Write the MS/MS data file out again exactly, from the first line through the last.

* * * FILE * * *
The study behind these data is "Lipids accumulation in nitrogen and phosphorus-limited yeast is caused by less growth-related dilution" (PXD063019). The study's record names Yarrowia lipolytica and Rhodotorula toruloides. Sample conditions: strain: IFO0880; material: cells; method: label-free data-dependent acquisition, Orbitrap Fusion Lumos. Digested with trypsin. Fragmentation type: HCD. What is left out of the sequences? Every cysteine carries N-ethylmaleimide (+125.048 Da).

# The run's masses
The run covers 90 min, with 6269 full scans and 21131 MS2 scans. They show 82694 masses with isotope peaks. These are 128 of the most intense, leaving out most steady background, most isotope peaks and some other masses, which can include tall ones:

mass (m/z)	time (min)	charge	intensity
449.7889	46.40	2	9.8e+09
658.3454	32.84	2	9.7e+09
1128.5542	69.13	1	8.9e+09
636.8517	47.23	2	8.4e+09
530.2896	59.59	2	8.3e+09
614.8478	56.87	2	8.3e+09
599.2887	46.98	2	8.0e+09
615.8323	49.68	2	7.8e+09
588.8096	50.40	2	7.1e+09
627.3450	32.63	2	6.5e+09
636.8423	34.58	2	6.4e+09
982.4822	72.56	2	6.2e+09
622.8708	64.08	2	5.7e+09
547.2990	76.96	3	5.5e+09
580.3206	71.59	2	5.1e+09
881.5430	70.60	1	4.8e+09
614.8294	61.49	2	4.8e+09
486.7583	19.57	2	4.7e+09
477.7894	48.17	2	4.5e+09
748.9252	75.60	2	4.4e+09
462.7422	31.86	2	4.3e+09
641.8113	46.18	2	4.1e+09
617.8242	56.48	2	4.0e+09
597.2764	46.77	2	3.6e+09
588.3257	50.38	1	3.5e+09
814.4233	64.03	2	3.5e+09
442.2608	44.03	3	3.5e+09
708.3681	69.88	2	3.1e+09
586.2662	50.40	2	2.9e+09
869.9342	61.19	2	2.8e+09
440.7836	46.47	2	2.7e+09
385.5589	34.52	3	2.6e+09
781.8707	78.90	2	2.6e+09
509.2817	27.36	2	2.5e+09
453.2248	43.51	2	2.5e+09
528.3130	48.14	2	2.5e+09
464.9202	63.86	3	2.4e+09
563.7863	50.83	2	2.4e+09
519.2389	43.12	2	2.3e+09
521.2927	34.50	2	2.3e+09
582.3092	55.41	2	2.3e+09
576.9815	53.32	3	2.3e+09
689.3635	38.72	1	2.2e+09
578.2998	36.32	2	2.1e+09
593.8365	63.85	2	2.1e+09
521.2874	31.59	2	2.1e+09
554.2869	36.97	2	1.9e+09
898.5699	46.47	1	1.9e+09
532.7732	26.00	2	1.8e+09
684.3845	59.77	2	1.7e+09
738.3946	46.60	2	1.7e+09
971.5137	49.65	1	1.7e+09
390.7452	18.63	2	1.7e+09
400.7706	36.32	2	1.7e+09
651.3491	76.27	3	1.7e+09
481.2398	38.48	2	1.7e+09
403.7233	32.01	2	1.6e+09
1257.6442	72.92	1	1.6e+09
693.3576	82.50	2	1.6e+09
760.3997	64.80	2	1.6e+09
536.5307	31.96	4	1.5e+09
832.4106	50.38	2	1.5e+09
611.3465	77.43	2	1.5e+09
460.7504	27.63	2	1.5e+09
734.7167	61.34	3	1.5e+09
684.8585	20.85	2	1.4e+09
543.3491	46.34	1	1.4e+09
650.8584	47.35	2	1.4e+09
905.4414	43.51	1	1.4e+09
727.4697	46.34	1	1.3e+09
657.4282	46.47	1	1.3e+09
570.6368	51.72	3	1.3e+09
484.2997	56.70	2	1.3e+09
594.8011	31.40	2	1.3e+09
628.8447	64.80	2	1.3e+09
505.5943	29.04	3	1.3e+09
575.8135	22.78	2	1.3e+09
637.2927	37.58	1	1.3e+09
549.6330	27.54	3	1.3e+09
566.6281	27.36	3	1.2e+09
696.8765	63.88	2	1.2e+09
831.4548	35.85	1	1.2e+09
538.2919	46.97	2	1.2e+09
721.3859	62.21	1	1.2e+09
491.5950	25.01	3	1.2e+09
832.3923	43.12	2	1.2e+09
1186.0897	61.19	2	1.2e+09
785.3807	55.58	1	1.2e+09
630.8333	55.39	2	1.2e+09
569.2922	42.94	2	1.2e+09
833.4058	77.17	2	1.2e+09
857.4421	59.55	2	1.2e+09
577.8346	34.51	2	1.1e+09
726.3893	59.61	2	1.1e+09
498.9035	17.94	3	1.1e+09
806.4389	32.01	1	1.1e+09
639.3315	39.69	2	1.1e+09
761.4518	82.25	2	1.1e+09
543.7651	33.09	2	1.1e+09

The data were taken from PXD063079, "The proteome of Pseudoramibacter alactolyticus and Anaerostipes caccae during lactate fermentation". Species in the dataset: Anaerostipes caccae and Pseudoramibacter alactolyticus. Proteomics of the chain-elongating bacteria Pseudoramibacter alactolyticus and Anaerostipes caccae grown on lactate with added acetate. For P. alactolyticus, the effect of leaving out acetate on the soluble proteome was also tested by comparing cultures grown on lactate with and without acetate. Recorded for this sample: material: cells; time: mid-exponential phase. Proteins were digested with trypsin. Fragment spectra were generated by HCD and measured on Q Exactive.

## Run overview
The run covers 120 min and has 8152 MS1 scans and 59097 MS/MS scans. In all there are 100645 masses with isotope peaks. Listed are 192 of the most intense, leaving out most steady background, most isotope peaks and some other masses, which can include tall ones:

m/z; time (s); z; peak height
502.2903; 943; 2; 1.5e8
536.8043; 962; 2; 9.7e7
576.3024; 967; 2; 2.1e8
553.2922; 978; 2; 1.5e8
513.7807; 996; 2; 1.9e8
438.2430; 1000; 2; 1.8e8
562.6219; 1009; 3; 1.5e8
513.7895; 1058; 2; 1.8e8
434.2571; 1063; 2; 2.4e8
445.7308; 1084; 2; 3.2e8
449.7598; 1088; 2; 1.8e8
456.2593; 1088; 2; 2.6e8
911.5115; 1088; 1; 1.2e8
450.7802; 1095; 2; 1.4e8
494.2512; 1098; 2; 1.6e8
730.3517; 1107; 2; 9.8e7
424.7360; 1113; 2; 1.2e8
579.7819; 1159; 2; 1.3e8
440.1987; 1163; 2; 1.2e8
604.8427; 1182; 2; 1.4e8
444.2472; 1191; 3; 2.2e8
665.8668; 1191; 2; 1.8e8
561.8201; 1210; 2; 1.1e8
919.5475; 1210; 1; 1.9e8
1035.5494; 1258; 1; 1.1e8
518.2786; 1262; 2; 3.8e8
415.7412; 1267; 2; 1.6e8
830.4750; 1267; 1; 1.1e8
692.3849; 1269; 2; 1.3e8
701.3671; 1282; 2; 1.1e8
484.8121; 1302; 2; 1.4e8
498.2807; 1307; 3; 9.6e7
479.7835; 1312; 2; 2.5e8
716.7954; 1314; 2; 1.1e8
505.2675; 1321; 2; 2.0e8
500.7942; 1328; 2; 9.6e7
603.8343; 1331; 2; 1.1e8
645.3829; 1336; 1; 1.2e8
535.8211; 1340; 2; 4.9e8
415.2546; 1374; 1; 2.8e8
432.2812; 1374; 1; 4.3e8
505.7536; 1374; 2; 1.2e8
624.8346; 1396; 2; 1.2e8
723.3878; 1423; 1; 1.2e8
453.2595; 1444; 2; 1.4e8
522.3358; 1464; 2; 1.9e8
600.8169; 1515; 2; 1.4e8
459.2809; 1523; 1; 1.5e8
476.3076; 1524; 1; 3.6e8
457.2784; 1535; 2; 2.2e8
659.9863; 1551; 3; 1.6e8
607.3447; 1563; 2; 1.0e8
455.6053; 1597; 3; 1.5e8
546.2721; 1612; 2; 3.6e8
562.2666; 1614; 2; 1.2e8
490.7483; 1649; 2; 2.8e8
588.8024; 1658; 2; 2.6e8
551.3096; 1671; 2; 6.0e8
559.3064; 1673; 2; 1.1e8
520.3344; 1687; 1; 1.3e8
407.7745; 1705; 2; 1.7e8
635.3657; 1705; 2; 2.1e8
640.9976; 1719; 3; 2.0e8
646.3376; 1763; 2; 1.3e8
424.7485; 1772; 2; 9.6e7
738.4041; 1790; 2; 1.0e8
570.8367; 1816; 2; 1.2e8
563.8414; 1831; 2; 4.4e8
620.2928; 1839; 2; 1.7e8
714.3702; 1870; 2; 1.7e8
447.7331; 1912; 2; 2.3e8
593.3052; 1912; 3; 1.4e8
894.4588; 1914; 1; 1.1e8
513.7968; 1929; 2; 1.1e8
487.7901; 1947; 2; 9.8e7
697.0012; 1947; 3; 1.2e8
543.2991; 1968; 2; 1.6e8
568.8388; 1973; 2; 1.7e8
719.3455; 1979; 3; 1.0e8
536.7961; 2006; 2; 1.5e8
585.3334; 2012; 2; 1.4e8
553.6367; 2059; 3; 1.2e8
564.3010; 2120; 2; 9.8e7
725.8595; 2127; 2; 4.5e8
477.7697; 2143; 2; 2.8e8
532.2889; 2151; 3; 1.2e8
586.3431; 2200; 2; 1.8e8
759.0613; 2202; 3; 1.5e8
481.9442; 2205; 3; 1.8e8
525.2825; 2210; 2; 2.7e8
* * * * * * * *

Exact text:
The study behind these data is "Lipids accumulation in nitrogen and phosphorus-limited yeast is caused by less growth-related dilution" (PXD063019). The study's record names Yarrowia lipolytica and Rhodotorula toruloides. Sample conditions: strain: IFO0880; material: cells; method: label-free data-dependent acquisition, Orbitrap Fusion Lumos. Digested with trypsin. Fragmentation type: HCD. What is left out of the sequences? Every cysteine carries N-ethylmaleimide (+125.048 Da).

# The run's masses
The run covers 90 min, with 6269 full scans and 21131 MS2 scans. They show 82694 masses with isotope peaks. These are 128 of the most intense, leaving out most steady background, most isotope peaks and some other masses, which can include tall ones:

mass (m/z)	time (min)	charge	intensity
449.7889	46.40	2	9.8e+09
658.3454	32.84	2	9.7e+09
1128.5542	69.13	1	8.9e+09
636.8517	47.23	2	8.4e+09
530.2896	59.59	2	8.3e+09
614.8478	56.87	2	8.3e+09
599.2887	46.98	2	8.0e+09
615.8323	49.68	2	7.8e+09
588.8096	50.40	2	7.1e+09
627.3450	32.63	2	6.5e+09
636.8423	34.58	2	6.4e+09
982.4822	72.56	2	6.2e+09
622.8708	64.08	2	5.7e+09
547.2990	76.96	3	5.5e+09
580.3206	71.59	2	5.1e+09
881.5430	70.60	1	4.8e+09
614.8294	61.49	2	4.8e+09
486.7583	19.57	2	4.7e+09
477.7894	48.17	2	4.5e+09
748.9252	75.60	2	4.4e+09
462.7422	31.86	2	4.3e+09
641.8113	46.18	2	4.1e+09
617.8242	56.48	2	4.0e+09
597.2764	46.77	2	3.6e+09
588.3257	50.38	1	3.5e+09
814.4233	64.03	2	3.5e+09
442.2608	44.03	3	3.5e+09
708.3681	69.88	2	3.1e+09
586.2662	50.40	2	2.9e+09
869.9342	61.19	2	2.8e+09
440.7836	46.47	2	2.7e+09
385.5589	34.52	3	2.6e+09
781.8707	78.90	2	2.6e+09
509.2817	27.36	2	2.5e+09
453.2248	43.51	2	2.5e+09
528.3130	48.14	2	2.5e+09
464.9202	63.86	3	2.4e+09
563.7863	50.83	2	2.4e+09
519.2389	43.12	2	2.3e+09
521.2927	34.50	2	2.3e+09
582.3092	55.41	2	2.3e+09
576.9815	53.32	3	2.3e+09
689.3635	38.72	1	2.2e+09
578.2998	36.32	2	2.1e+09
593.8365	63.85	2	2.1e+09
521.2874	31.59	2	2.1e+09
554.2869	36.97	2	1.9e+09
898.5699	46.47	1	1.9e+09
532.7732	26.00	2	1.8e+09
684.3845	59.77	2	1.7e+09
738.3946	46.60	2	1.7e+09
971.5137	49.65	1	1.7e+09
390.7452	18.63	2	1.7e+09
400.7706	36.32	2	1.7e+09
651.3491	76.27	3	1.7e+09
481.2398	38.48	2	1.7e+09
403.7233	32.01	2	1.6e+09
1257.6442	72.92	1	1.6e+09
693.3576	82.50	2	1.6e+09
760.3997	64.80	2	1.6e+09
536.5307	31.96	4	1.5e+09
832.4106	50.38	2	1.5e+09
611.3465	77.43	2	1.5e+09
460.7504	27.63	2	1.5e+09
734.7167	61.34	3	1.5e+09
684.8585	20.85	2	1.4e+09
543.3491	46.34	1	1.4e+09
650.8584	47.35	2	1.4e+09
905.4414	43.51	1	1.4e+09
727.4697	46.34	1	1.3e+09
657.4282	46.47	1	1.3e+09
570.6368	51.72	3	1.3e+09
484.2997	56.70	2	1.3e+09
594.8011	31.40	2	1.3e+09
628.8447	64.80	2	1.3e+09
505.5943	29.04	3	1.3e+09
575.8135	22.78	2	1.3e+09
637.2927	37.58	1	1.3e+09
549.6330	27.54	3	1.3e+09
566.6281	27.36	3	1.2e+09
696.8765	63.88	2	1.2e+09
831.4548	35.85	1	1.2e+09
538.2919	46.97	2	1.2e+09
721.3859	62.21	1	1.2e+09
491.5950	25.01	3	1.2e+09
832.3923	43.12	2	1.2e+09
1186.0897	61.19	2	1.2e+09
785.3807	55.58	1	1.2e+09
630.8333	55.39	2	1.2e+09
569.2922	42.94	2	1.2e+09
833.4058	77.17	2	1.2e+09
857.4421	59.55	2	1.2e+09
577.8346	34.51	2	1.1e+09
726.3893	59.61	2	1.1e+09
498.9035	17.94	3	1.1e+09
806.4389	32.01	1	1.1e+09
639.3315	39.69	2	1.1e+09
761.4518	82.25	2	1.1e+09
543.7651	33.09	2	1.1e+09

The data were taken from PXD063079, "The proteome of Pseudoramibacter alactolyticus and Anaerostipes caccae during lactate fermentation". Species in the dataset: Anaerostipes caccae and Pseudoramibacter alactolyticus. Proteomics of the chain-elongating bacteria Pseudoramibacter alactolyticus and Anaerostipes caccae grown on lactate with added acetate. For P. alactolyticus, the effect of leaving out acetate on the soluble proteome was also tested by comparing cultures grown on lactate with and without acetate. Recorded for this sample: material: cells; time: mid-exponential phase. Proteins were digested with trypsin. Fragment spectra were generated by HCD and measured on Q Exactive.

## Run overview
The run covers 120 min and has 8152 MS1 scans and 59097 MS/MS scans. In all there are 100645 masses with isotope peaks. Listed are 192 of the most intense, leaving out most steady background, most isotope peaks and some other masses, which can include tall ones:

m/z; time (s); z; peak height
502.2903; 943; 2; 1.5e8
536.8043; 962; 2; 9.7e7
576.3024; 967; 2; 2.1e8
553.2922; 978; 2; 1.5e8
513.7807; 996; 2; 1.9e8
438.2430; 1000; 2; 1.8e8
562.6219; 1009; 3; 1.5e8
513.7895; 1058; 2; 1.8e8
434.2571; 1063; 2; 2.4e8
445.7308; 1084; 2; 3.2e8
449.7598; 1088; 2; 1.8e8
456.2593; 1088; 2; 2.6e8
911.5115; 1088; 1; 1.2e8
450.7802; 1095; 2; 1.4e8
494.2512; 1098; 2; 1.6e8
730.3517; 1107; 2; 9.8e7
424.7360; 1113; 2; 1.2e8
579.7819; 1159; 2; 1.3e8
440.1987; 1163; 2; 1.2e8
604.8427; 1182; 2; 1.4e8
444.2472; 1191; 3; 2.2e8
665.8668; 1191; 2; 1.8e8
561.8201; 1210; 2; 1.1e8
919.5475; 1210; 1; 1.9e8
1035.5494; 1258; 1; 1.1e8
518.2786; 1262; 2; 3.8e8
415.7412; 1267; 2; 1.6e8
830.4750; 1267; 1; 1.1e8
692.3849; 1269; 2; 1.3e8
701.3671; 1282; 2; 1.1e8
484.8121; 1302; 2; 1.4e8
498.2807; 1307; 3; 9.6e7
479.7835; 1312; 2; 2.5e8
716.7954; 1314; 2; 1.1e8
505.2675; 1321; 2; 2.0e8
500.7942; 1328; 2; 9.6e7
603.8343; 1331; 2; 1.1e8
645.3829; 1336; 1; 1.2e8
535.8211; 1340; 2; 4.9e8
415.2546; 1374; 1; 2.8e8
432.2812; 1374; 1; 4.3e8
505.7536; 1374; 2; 1.2e8
624.8346; 1396; 2; 1.2e8
723.3878; 1423; 1; 1.2e8
453.2595; 1444; 2; 1.4e8
522.3358; 1464; 2; 1.9e8
600.8169; 1515; 2; 1.4e8
459.2809; 1523; 1; 1.5e8
476.3076; 1524; 1; 3.6e8
457.2784; 1535; 2; 2.2e8
659.9863; 1551; 3; 1.6e8
607.3447; 1563; 2; 1.0e8
455.6053; 1597; 3; 1.5e8
546.2721; 1612; 2; 3.6e8
562.2666; 1614; 2; 1.2e8
490.7483; 1649; 2; 2.8e8
588.8024; 1658; 2; 2.6e8
551.3096; 1671; 2; 6.0e8
559.3064; 1673; 2; 1.1e8
520.3344; 1687; 1; 1.3e8
407.7745; 1705; 2; 1.7e8
635.3657; 1705; 2; 2.1e8
640.9976; 1719; 3; 2.0e8
646.3376; 1763; 2; 1.3e8
424.7485; 1772; 2; 9.6e7
738.4041; 1790; 2; 1.0e8
570.8367; 1816; 2; 1.2e8
563.8414; 1831; 2; 4.4e8
620.2928; 1839; 2; 1.7e8
714.3702; 1870; 2; 1.7e8
447.7331; 1912; 2; 2.3e8
593.3052; 1912; 3; 1.4e8
894.4588; 1914; 1; 1.1e8
513.7968; 1929; 2; 1.1e8
487.7901; 1947; 2; 9.8e7
697.0012; 1947; 3; 1.2e8
543.2991; 1968; 2; 1.6e8
568.8388; 1973; 2; 1.7e8
719.3455; 1979; 3; 1.0e8
536.7961; 2006; 2; 1.5e8
585.3334; 2012; 2; 1.4e8
553.6367; 2059; 3; 1.2e8
564.3010; 2120; 2; 9.8e7
725.8595; 2127; 2; 4.5e8
477.7697; 2143; 2; 2.8e8
532.2889; 2151; 3; 1.2e8
586.3431; 2200; 2; 1.8e8
759.0613; 2202; 3; 1.5e8
481.9442; 2205; 3; 1.8e8
525.2825; 2210; 2; 2.7e8